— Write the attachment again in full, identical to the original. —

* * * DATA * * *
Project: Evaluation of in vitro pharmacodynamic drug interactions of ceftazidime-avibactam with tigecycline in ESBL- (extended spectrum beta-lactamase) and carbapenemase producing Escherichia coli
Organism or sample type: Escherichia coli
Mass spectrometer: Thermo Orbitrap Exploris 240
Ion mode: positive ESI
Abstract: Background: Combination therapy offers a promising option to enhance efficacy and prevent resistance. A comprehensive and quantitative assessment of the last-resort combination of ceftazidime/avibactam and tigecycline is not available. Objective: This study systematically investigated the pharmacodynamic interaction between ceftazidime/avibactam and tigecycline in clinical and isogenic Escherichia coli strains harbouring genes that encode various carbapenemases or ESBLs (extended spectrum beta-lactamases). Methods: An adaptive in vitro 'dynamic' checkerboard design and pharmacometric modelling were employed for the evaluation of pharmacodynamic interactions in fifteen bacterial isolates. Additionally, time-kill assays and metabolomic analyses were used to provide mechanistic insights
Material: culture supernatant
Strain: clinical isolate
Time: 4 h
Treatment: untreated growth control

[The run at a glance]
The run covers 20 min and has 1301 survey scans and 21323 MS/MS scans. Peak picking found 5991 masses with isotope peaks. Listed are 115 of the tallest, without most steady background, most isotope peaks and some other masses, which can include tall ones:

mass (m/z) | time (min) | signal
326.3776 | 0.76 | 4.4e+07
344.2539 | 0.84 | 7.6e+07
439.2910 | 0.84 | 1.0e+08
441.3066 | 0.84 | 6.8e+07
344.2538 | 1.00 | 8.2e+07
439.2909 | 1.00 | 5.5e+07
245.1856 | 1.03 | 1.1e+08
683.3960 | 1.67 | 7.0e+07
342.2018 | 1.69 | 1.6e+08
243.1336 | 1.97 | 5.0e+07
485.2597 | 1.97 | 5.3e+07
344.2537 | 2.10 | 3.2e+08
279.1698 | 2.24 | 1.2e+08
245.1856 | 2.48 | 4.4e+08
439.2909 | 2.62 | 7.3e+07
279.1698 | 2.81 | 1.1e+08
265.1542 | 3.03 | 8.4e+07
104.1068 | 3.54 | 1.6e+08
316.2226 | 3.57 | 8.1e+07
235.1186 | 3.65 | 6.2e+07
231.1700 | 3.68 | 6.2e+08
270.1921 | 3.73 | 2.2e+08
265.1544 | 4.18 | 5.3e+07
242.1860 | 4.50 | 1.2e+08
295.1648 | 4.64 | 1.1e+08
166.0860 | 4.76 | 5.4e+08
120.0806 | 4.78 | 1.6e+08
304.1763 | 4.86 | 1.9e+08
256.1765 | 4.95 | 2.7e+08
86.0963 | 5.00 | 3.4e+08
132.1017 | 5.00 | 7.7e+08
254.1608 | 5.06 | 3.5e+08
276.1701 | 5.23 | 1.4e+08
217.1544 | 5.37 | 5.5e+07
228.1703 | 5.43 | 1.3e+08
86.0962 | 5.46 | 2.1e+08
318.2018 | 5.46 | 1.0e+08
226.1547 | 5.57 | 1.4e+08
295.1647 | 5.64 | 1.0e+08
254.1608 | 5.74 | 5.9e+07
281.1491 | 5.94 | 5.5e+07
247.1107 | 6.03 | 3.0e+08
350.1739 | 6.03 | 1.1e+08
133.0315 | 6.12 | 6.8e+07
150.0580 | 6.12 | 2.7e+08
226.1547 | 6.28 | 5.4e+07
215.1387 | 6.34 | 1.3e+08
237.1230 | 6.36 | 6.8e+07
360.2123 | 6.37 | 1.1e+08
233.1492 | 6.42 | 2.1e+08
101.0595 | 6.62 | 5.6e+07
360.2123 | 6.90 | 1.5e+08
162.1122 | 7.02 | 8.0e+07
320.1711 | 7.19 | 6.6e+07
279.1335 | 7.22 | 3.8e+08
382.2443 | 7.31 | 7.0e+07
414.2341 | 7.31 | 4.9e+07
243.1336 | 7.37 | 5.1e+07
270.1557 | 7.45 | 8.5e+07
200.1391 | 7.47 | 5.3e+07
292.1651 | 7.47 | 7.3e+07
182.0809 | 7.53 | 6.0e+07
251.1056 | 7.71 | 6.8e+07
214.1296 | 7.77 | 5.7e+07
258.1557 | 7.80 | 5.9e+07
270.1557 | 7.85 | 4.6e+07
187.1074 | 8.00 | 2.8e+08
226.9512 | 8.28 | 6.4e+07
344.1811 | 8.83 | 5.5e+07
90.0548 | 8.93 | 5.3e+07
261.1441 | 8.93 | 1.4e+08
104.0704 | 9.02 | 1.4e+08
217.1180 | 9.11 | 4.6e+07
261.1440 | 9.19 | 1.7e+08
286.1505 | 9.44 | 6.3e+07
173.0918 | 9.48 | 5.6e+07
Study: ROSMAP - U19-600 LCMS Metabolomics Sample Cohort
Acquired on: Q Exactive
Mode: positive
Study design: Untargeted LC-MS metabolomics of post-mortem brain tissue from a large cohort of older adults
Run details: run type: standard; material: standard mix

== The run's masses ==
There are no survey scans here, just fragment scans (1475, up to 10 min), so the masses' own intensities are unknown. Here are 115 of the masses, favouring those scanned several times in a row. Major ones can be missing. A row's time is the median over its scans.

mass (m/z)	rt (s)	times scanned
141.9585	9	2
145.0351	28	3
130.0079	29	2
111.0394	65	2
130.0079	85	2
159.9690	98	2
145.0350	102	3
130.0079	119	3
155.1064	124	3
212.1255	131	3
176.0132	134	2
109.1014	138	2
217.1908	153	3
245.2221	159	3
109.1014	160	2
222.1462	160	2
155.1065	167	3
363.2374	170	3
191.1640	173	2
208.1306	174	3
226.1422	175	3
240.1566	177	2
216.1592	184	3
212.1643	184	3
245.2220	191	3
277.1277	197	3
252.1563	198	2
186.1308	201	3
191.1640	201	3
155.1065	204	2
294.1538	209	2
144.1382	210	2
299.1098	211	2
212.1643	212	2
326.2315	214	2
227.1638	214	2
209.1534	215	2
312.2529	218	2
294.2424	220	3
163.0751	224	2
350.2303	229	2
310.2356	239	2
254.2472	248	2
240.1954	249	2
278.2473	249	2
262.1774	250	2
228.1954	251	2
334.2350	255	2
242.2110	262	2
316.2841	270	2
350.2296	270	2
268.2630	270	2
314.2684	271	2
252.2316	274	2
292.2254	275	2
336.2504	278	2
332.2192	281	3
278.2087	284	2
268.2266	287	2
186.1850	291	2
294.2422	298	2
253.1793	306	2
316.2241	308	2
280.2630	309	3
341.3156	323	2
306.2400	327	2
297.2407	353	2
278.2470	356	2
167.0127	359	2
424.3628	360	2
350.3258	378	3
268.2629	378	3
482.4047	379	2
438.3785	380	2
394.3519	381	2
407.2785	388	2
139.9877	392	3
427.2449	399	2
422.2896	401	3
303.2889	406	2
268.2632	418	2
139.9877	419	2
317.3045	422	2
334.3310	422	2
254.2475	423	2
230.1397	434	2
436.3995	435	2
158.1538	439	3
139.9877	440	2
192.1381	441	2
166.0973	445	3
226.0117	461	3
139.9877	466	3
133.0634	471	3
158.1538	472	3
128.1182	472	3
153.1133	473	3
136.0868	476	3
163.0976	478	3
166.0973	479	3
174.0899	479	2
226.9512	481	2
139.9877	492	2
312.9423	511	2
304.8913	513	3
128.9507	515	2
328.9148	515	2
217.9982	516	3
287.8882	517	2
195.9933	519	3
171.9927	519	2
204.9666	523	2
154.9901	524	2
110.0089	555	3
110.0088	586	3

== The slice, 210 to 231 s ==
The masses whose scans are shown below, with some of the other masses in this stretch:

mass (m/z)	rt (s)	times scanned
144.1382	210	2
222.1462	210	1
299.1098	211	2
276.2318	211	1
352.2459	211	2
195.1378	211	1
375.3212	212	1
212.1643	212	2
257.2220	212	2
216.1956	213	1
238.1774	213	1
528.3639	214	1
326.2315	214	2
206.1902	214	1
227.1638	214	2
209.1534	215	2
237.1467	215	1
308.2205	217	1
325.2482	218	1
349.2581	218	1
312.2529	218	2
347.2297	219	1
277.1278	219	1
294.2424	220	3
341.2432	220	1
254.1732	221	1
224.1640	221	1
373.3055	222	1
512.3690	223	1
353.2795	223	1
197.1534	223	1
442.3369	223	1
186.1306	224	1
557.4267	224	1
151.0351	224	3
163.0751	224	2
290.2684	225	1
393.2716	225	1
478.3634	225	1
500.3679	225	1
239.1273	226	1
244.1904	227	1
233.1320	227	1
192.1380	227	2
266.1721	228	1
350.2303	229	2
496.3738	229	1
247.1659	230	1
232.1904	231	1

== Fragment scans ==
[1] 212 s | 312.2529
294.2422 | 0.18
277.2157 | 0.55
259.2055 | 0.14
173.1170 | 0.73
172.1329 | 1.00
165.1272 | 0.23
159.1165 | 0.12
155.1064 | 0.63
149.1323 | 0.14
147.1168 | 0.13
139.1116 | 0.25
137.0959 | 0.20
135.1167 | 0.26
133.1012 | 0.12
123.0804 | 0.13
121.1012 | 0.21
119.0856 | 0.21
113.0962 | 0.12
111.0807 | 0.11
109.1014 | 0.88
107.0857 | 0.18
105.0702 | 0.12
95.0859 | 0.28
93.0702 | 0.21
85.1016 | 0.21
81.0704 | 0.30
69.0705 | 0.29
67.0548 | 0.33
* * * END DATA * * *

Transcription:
Project: Evaluation of in vitro pharmacodynamic drug interactions of ceftazidime-avibactam with tigecycline in ESBL- (extended spectrum beta-lactamase) and carbapenemase producing Escherichia coli
Organism or sample type: Escherichia coli
Mass spectrometer: Thermo Orbitrap Exploris 240
Ion mode: positive ESI
Abstract: Background: Combination therapy offers a promising option to enhance efficacy and prevent resistance. A comprehensive and quantitative assessment of the last-resort combination of ceftazidime/avibactam and tigecycline is not available. Objective: This study systematically investigated the pharmacodynamic interaction between ceftazidime/avibactam and tigecycline in clinical and isogenic Escherichia coli strains harbouring genes that encode various carbapenemases or ESBLs (extended spectrum beta-lactamases). Methods: An adaptive in vitro 'dynamic' checkerboard design and pharmacometric modelling were employed for the evaluation of pharmacodynamic interactions in fifteen bacterial isolates. Additionally, time-kill assays and metabolomic analyses were used to provide mechanistic insights
Material: culture supernatant
Strain: clinical isolate
Time: 4 h
Treatment: untreated growth control

[The run at a glance]
The run covers 20 min and has 1301 survey scans and 21323 MS/MS scans. Peak picking found 5991 masses with isotope peaks. Listed are 115 of the tallest, without most steady background, most isotope peaks and some other masses, which can include tall ones:

mass (m/z) | time (min) | signal
326.3776 | 0.76 | 4.4e+07
344.2539 | 0.84 | 7.6e+07
439.2910 | 0.84 | 1.0e+08
441.3066 | 0.84 | 6.8e+07
344.2538 | 1.00 | 8.2e+07
439.2909 | 1.00 | 5.5e+07
245.1856 | 1.03 | 1.1e+08
683.3960 | 1.67 | 7.0e+07
342.2018 | 1.69 | 1.6e+08
243.1336 | 1.97 | 5.0e+07
485.2597 | 1.97 | 5.3e+07
344.2537 | 2.10 | 3.2e+08
279.1698 | 2.24 | 1.2e+08
245.1856 | 2.48 | 4.4e+08
439.2909 | 2.62 | 7.3e+07
279.1698 | 2.81 | 1.1e+08
265.1542 | 3.03 | 8.4e+07
104.1068 | 3.54 | 1.6e+08
316.2226 | 3.57 | 8.1e+07
235.1186 | 3.65 | 6.2e+07
231.1700 | 3.68 | 6.2e+08
270.1921 | 3.73 | 2.2e+08
265.1544 | 4.18 | 5.3e+07
242.1860 | 4.50 | 1.2e+08
295.1648 | 4.64 | 1.1e+08
166.0860 | 4.76 | 5.4e+08
120.0806 | 4.78 | 1.6e+08
304.1763 | 4.86 | 1.9e+08
256.1765 | 4.95 | 2.7e+08
86.0963 | 5.00 | 3.4e+08
132.1017 | 5.00 | 7.7e+08
254.1608 | 5.06 | 3.5e+08
276.1701 | 5.23 | 1.4e+08
217.1544 | 5.37 | 5.5e+07
228.1703 | 5.43 | 1.3e+08
86.0962 | 5.46 | 2.1e+08
318.2018 | 5.46 | 1.0e+08
226.1547 | 5.57 | 1.4e+08
295.1647 | 5.64 | 1.0e+08
254.1608 | 5.74 | 5.9e+07
281.1491 | 5.94 | 5.5e+07
247.1107 | 6.03 | 3.0e+08
350.1739 | 6.03 | 1.1e+08
133.0315 | 6.12 | 6.8e+07
150.0580 | 6.12 | 2.7e+08
226.1547 | 6.28 | 5.4e+07
215.1387 | 6.34 | 1.3e+08
237.1230 | 6.36 | 6.8e+07
360.2123 | 6.37 | 1.1e+08
233.1492 | 6.42 | 2.1e+08
101.0595 | 6.62 | 5.6e+07
360.2123 | 6.90 | 1.5e+08
162.1122 | 7.02 | 8.0e+07
320.1711 | 7.19 | 6.6e+07
279.1335 | 7.22 | 3.8e+08
382.2443 | 7.31 | 7.0e+07
414.2341 | 7.31 | 4.9e+07
243.1336 | 7.37 | 5.1e+07
270.1557 | 7.45 | 8.5e+07
200.1391 | 7.47 | 5.3e+07
292.1651 | 7.47 | 7.3e+07
182.0809 | 7.53 | 6.0e+07
251.1056 | 7.71 | 6.8e+07
214.1296 | 7.77 | 5.7e+07
258.1557 | 7.80 | 5.9e+07
270.1557 | 7.85 | 4.6e+07
187.1074 | 8.00 | 2.8e+08
226.9512 | 8.28 | 6.4e+07
344.1811 | 8.83 | 5.5e+07
90.0548 | 8.93 | 5.3e+07
261.1441 | 8.93 | 1.4e+08
104.0704 | 9.02 | 1.4e+08
217.1180 | 9.11 | 4.6e+07
261.1440 | 9.19 | 1.7e+08
286.1505 | 9.44 | 6.3e+07
173.0918 | 9.48 | 5.6e+07
Study: ROSMAP - U19-600 LCMS Metabolomics Sample Cohort
Acquired on: Q Exactive
Mode: positive
Study design: Untargeted LC-MS metabolomics of post-mortem brain tissue from a large cohort of older adults
Run details: run type: standard; material: standard mix

== The run's masses ==
There are no survey scans here, just fragment scans (1475, up to 10 min), so the masses' own intensities are unknown. Here are 115 of the masses, favouring those scanned several times in a row. Major ones can be missing. A row's time is the median over its scans.

mass (m/z)	rt (s)	times scanned
141.9585	9	2
145.0351	28	3
130.0079	29	2
111.0394	65	2
130.0079	85	2
159.9690	98	2
145.0350	102	3
130.0079	119	3
155.1064	124	3
212.1255	131	3
176.0132	134	2
109.1014	138	2
217.1908	153	3
245.2221	159	3
109.1014	160	2
222.1462	160	2
155.1065	167	3
363.2374	170	3
191.1640	173	2
208.1306	174	3
226.1422	175	3
240.1566	177	2
216.1592	184	3
212.1643	184	3
245.2220	191	3
277.1277	197	3
252.1563	198	2
186.1308	201	3
191.1640	201	3
155.1065	204	2
294.1538	209	2
144.1382	210	2
299.1098	211	2
212.1643	212	2
326.2315	214	2
227.1638	214	2
209.1534	215	2
312.2529	218	2
294.2424	220	3
163.0751	224	2
350.2303	229	2
310.2356	239	2
254.2472	248	2
240.1954	249	2
278.2473	249	2
262.1774	250	2
228.1954	251	2
334.2350	255	2
242.2110	262	2
316.2841	270	2
350.2296	270	2
268.2630	270	2
314.2684	271	2
252.2316	274	2
292.2254	275	2
336.2504	278	2
332.2192	281	3
278.2087	284	2
268.2266	287	2
186.1850	291	2
294.2422	298	2
253.1793	306	2
316.2241	308	2
280.2630	309	3
341.3156	323	2
306.2400	327	2
297.2407	353	2
278.2470	356	2
167.0127	359	2
424.3628	360	2
350.3258	378	3
268.2629	378	3
482.4047	379	2
438.3785	380	2
394.3519	381	2
407.2785	388	2
139.9877	392	3
427.2449	399	2
422.2896	401	3
303.2889	406	2
268.2632	418	2
139.9877	419	2
317.3045	422	2
334.3310	422	2
254.2475	423	2
230.1397	434	2
436.3995	435	2
158.1538	439	3
139.9877	440	2
192.1381	441	2
166.0973	445	3
226.0117	461	3
139.9877	466	3
133.0634	471	3
158.1538	472	3
128.1182	472	3
153.1133	473	3
136.0868	476	3
163.0976	478	3
166.0973	479	3
174.0899	479	2
226.9512	481	2
139.9877	492	2
312.9423	511	2
304.8913	513	3
128.9507	515	2
328.9148	515	2
217.9982	516	3
287.8882	517	2
195.9933	519	3
171.9927	519	2
204.9666	523	2
154.9901	524	2
110.0089	555	3
110.0088	586	3

== The slice, 210 to 231 s ==
The masses whose scans are shown below, with some of the other masses in this stretch:

mass (m/z)	rt (s)	times scanned
144.1382	210	2
222.1462	210	1
299.1098	211	2
276.2318	211	1
352.2459	211	2
195.1378	211	1
375.3212	212	1
212.1643	212	2
257.2220	212	2
216.1956	213	1
238.1774	213	1
528.3639	214	1
326.2315	214	2
206.1902	214	1
227.1638	214	2
209.1534	215	2
237.1467	215	1
308.2205	217	1
325.2482	218	1
349.2581	218	1
312.2529	218	2
347.2297	219	1
277.1278	219	1
294.2424	220	3
341.2432	220	1
254.1732	221	1
224.1640	221	1
373.3055	222	1
512.3690	223	1
353.2795	223	1
197.1534	223	1
442.3369	223	1
186.1306	224	1
557.4267	224	1
151.0351	224	3
163.0751	224	2
290.2684	225	1
393.2716	225	1
478.3634	225	1
500.3679	225	1
239.1273	226	1
244.1904	227	1
233.1320	227	1
192.1380	227	2
266.1721	228	1
350.2303	229	2
496.3738	229	1
247.1659	230	1
232.1904	231	1

== Fragment scans ==
[1] 212 s | 312.2529
294.2422 | 0.18
277.2157 | 0.55
259.2055 | 0.14
173.1170 | 0.73
172.1329 | 1.00
165.1272 | 0.23
159.1165 | 0.12
155.1064 | 0.63
149.1323 | 0.14
147.1168 | 0.13
139.1116 | 0.25
137.0959 | 0.20
135.1167 | 0.26
133.1012 | 0.12
123.0804 | 0.13
121.1012 | 0.21
119.0856 | 0.21
113.0962 | 0.12
111.0807 | 0.11
109.1014 | 0.88
107.0857 | 0.18
105.0702 | 0.12
95.0859 | 0.28
93.0702 | 0.21
85.1016 | 0.21
81.0704 | 0.30
69.0705 | 0.29
67.0548 | 0.33